Every term, in Biology, we carry out a determined project, each about different topics. In this last term, we were divided in pairs to create a model of the urinary system with trash or things that are no longer used. Once we finished it, we had to upload a picture of it to our blogs, and then explain the procedure and the involved organs’ functions. I did it along with Anouk De Laferrere this is our assignment:
During the week, we collected and cleaned trash we could use to represent the organs and different parts of the urinary system. To begin with, we used a cardboard box as a base to build our model. Then, we used two toilet paper tubes that we painted with brownish red to represent the kidneys. To represent the Aorta and Vena Cava we used straws which we glued together and painted in red and blue respectively. Then we used more straws to represent the Renal Veins and the Renal Arteries, connected to the kidneys. After that we used yellow threads of wool to represent the ureters which connected the kidneys with the bladder. We made the bladder with the inferior part of a pot of “Dulce de Leche” (caramel). We made the urethra with the middle part that we cut from the same pot and gave the shape of a cylinder. Finally we labelled all the organs and parts involved. In the following paragraph we will explain the functions of each of them: the kidneys, the renal vein, the renal artery, the ureters, the urethra and the bladder.
There are 2 kidneys in the human body. They are bean-shaped organs of a brownish red color found below the ribs, behind the abdomen and the intestines, at the sides of the vertebral column. They are formed from three parts; the cortex, the medulla and the pelvis. Once the body has absorbed what it needs from the food and drink it processes, the waste products from metabolism, toxic materials (urea formed by amino acids, with nitrogen) are sent from the liver to the kidneys. There these substances are filtered and flushed out of the body as urine. The kidneys, besides removing the waste of the body as urine, thery Their keep a stable balance of salts and other substances in the blood; and produce erythropoietin, hormone that aids the formation of red blood cells. The kidneys are formed by thousands of tiny tubules called nephrones through which urea is removed from blood. Each nephron consists of a glomerulus, a ball formed of capillaries, and a small tube called a renal tubule. Urine is formed by urea with water and other waste substances.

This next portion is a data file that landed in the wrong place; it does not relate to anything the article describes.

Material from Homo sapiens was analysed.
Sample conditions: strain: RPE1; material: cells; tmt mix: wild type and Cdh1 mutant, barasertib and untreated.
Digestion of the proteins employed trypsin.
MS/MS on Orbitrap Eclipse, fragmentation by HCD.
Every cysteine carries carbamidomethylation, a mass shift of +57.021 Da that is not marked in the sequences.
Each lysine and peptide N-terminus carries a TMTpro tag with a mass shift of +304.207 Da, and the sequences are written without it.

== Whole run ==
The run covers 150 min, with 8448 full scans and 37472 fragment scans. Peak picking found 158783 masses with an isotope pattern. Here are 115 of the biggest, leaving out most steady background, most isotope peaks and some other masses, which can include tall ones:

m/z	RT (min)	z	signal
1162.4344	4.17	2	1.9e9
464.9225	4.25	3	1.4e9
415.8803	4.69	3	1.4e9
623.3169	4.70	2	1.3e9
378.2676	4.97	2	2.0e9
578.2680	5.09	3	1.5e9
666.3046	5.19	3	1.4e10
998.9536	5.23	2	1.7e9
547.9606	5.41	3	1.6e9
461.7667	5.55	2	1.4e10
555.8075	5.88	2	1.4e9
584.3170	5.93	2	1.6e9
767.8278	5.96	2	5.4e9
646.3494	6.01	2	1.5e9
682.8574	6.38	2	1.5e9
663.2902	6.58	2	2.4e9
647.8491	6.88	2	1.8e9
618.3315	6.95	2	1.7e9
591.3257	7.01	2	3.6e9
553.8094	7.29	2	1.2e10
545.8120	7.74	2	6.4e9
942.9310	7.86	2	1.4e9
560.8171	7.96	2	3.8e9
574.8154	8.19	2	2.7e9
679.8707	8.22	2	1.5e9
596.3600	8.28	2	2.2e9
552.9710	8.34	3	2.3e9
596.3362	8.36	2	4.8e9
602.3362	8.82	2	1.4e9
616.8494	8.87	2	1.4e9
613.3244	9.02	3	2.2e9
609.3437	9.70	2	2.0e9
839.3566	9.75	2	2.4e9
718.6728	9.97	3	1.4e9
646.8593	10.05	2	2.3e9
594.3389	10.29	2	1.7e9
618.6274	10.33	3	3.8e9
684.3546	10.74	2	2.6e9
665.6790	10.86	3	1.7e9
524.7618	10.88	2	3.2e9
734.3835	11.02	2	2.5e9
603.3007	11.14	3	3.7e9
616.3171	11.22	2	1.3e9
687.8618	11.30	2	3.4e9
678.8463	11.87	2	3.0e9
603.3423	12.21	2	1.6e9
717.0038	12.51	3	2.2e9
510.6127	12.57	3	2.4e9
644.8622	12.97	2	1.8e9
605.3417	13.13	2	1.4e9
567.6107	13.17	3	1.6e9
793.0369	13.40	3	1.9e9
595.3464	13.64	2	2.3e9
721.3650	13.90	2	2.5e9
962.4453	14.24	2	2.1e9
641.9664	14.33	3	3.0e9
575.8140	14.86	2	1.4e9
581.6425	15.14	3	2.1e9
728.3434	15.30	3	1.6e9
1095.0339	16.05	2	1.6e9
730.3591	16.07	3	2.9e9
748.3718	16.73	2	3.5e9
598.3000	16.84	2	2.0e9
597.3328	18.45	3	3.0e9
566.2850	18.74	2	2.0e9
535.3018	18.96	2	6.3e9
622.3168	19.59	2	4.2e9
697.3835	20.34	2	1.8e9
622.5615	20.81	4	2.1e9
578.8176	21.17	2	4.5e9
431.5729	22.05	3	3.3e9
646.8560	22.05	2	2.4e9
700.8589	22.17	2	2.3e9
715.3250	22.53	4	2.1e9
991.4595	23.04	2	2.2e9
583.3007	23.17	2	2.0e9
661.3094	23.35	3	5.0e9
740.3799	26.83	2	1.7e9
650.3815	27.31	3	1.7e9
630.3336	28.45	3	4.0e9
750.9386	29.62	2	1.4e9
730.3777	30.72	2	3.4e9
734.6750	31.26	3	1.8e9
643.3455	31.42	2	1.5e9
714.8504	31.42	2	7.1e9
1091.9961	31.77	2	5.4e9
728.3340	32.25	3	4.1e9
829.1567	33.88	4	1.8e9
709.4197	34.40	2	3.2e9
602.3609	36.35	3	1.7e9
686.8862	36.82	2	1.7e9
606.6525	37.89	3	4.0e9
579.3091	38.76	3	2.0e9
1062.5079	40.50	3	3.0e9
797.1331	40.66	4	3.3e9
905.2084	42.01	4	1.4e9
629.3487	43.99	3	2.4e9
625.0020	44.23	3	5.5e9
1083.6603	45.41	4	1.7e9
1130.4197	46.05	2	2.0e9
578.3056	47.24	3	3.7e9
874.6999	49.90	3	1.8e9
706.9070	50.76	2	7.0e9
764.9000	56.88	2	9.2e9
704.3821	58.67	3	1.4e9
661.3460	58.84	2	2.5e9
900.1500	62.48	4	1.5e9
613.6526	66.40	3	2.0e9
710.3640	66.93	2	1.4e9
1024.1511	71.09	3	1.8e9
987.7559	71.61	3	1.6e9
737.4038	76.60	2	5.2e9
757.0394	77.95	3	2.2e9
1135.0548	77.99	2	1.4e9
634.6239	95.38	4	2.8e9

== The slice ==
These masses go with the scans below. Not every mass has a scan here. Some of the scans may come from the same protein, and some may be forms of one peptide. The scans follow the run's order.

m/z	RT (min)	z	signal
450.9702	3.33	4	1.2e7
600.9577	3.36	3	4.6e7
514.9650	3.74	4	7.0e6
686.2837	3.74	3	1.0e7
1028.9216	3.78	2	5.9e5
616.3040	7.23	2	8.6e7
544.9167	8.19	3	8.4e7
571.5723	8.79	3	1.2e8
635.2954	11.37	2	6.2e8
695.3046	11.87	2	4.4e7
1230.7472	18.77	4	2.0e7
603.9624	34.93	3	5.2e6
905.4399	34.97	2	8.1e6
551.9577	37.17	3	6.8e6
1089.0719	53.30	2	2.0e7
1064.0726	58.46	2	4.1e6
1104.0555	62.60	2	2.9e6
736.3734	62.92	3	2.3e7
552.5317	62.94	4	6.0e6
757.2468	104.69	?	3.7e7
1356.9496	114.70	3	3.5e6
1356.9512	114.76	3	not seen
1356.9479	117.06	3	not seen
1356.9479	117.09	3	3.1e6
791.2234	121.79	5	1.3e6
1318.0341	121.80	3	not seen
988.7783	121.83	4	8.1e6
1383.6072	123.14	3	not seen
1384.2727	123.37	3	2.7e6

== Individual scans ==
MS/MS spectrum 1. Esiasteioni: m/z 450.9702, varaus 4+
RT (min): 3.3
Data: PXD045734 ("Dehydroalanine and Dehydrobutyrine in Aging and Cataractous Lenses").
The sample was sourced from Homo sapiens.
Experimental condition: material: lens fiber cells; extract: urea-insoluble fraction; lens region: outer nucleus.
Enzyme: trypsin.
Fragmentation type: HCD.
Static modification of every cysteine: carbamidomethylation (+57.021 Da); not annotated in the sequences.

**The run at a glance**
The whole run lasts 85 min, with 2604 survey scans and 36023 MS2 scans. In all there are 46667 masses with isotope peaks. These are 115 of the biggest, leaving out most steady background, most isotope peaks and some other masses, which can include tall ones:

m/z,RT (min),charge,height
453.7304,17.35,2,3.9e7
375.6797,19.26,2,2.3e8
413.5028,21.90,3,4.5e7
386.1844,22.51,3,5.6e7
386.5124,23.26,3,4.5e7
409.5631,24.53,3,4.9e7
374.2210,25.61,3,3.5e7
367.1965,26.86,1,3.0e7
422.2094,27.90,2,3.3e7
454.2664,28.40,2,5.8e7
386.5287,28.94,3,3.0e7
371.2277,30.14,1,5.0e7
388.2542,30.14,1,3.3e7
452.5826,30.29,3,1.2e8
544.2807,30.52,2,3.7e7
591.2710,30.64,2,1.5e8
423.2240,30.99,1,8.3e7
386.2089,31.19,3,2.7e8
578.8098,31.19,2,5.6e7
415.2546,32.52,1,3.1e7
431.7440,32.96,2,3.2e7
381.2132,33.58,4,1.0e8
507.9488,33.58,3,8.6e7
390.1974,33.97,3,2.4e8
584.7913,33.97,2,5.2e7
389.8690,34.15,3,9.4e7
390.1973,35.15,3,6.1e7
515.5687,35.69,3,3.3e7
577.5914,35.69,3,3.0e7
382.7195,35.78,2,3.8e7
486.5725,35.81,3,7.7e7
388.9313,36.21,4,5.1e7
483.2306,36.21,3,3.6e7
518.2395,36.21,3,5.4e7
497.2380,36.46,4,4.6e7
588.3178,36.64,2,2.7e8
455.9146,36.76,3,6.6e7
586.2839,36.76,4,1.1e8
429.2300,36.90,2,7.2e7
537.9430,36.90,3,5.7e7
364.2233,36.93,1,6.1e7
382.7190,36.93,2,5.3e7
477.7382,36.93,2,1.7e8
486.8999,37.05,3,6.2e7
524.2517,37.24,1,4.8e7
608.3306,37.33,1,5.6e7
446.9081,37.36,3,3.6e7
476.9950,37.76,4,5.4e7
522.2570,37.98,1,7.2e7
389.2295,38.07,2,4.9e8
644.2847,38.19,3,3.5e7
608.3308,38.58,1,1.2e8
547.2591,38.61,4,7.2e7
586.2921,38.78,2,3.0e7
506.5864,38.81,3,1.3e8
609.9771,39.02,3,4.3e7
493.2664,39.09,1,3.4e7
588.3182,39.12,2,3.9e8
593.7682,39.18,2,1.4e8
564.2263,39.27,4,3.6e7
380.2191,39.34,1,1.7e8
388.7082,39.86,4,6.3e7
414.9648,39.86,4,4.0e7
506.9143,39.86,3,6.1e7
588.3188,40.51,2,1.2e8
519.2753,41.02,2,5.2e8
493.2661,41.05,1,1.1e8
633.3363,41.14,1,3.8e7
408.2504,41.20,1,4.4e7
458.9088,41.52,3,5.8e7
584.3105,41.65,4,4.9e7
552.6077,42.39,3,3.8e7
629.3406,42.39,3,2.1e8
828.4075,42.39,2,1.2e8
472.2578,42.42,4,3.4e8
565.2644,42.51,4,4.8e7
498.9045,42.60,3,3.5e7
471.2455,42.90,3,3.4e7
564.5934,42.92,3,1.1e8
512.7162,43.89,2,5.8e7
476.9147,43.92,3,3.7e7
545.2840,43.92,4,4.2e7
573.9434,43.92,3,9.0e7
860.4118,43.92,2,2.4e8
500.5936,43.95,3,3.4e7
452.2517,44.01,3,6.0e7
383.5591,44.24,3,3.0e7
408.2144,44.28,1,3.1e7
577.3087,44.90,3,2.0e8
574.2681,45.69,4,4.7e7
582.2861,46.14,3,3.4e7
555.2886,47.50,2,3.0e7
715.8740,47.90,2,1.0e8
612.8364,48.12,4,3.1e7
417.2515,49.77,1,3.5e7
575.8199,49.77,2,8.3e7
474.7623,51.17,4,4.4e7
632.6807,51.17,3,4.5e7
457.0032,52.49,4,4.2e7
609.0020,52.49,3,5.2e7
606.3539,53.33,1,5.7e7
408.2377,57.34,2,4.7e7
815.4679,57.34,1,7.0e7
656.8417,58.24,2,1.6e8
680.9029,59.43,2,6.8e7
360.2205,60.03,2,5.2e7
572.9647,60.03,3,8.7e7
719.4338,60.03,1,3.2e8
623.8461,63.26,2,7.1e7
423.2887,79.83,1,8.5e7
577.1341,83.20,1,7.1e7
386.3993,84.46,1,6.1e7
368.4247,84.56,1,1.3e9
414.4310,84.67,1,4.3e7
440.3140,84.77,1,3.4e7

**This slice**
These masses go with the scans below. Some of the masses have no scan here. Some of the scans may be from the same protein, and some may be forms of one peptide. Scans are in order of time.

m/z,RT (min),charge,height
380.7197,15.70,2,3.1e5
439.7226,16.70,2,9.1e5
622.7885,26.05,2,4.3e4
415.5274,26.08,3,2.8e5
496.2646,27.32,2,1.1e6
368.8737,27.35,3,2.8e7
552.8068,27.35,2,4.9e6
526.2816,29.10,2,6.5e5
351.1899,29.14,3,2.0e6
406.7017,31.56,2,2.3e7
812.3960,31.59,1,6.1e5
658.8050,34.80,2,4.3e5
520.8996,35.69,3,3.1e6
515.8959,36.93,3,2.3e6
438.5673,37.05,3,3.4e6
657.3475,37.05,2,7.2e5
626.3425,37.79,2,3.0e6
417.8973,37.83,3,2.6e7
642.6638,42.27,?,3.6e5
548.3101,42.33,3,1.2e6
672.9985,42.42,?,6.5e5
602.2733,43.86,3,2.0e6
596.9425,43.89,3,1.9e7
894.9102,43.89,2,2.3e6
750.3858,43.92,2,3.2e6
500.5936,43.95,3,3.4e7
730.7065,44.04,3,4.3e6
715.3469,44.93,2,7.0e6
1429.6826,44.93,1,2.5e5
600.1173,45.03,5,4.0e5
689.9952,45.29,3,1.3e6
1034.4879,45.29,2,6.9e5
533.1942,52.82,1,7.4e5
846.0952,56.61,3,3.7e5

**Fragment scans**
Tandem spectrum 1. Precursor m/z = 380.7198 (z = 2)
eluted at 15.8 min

The waste fluid that is created in the liver and collected in the kidney is transferred into the urinary bladder, through the ureter tubes, where urine is temporarily stored until the individual urinates. The urinary bladder provides a short term store for urine, until it is removed from the body through the urethra. The bladder is a triangle-shaped organ located in the lower abdomen. It is held in place by ligaments attached to other organs and the pelvic bones. The bladder’s walls expand to store urine, and contract to eject urine.
The urethrais a tube that in males runs through the penis, and serves as a carrier of semen as well as urine and in females is shorter and is just above the vagina.
This tube allows urine to pass out the body. The brain signals the bladder to contract, squeezing urine out of the bladder. At the same time, the brain signals the sphincter muscle in the bladder, at the top of the urethra, to relax letting urine exit the bladder through the urethra.
The ureters are tubes of smooth muscle fiber which transfer the waste liquid from the kidneys as urine to the urinary bladder. The urine is moved with peristaltic movements, the contraction and relaxation of muscles, which force the urine away from the kidneys and into the bladder. The ureters also have ureterovesical valves, sphinter muscles, which ensure that the waste fluid will not go back into the kidney.
In case this does not work and urine backs up, or stands still, a kidney infection can be develop.
There are two of them, one for each kidney. They carry the deoxigenated blood that comes from all around the body through the Vena Cava and transport it into the kidneys to be removed from the waste products and urea that comes from the liver.
There are also two of them, one for each kidney. They carry the oxigenated blood that comes from the kidneys which filtered all the urea with toxic and in excess materials. Now it is ready to go to the heart and be pushed all around the body.
By: Trinidad Porretti & Anouk de Laferrere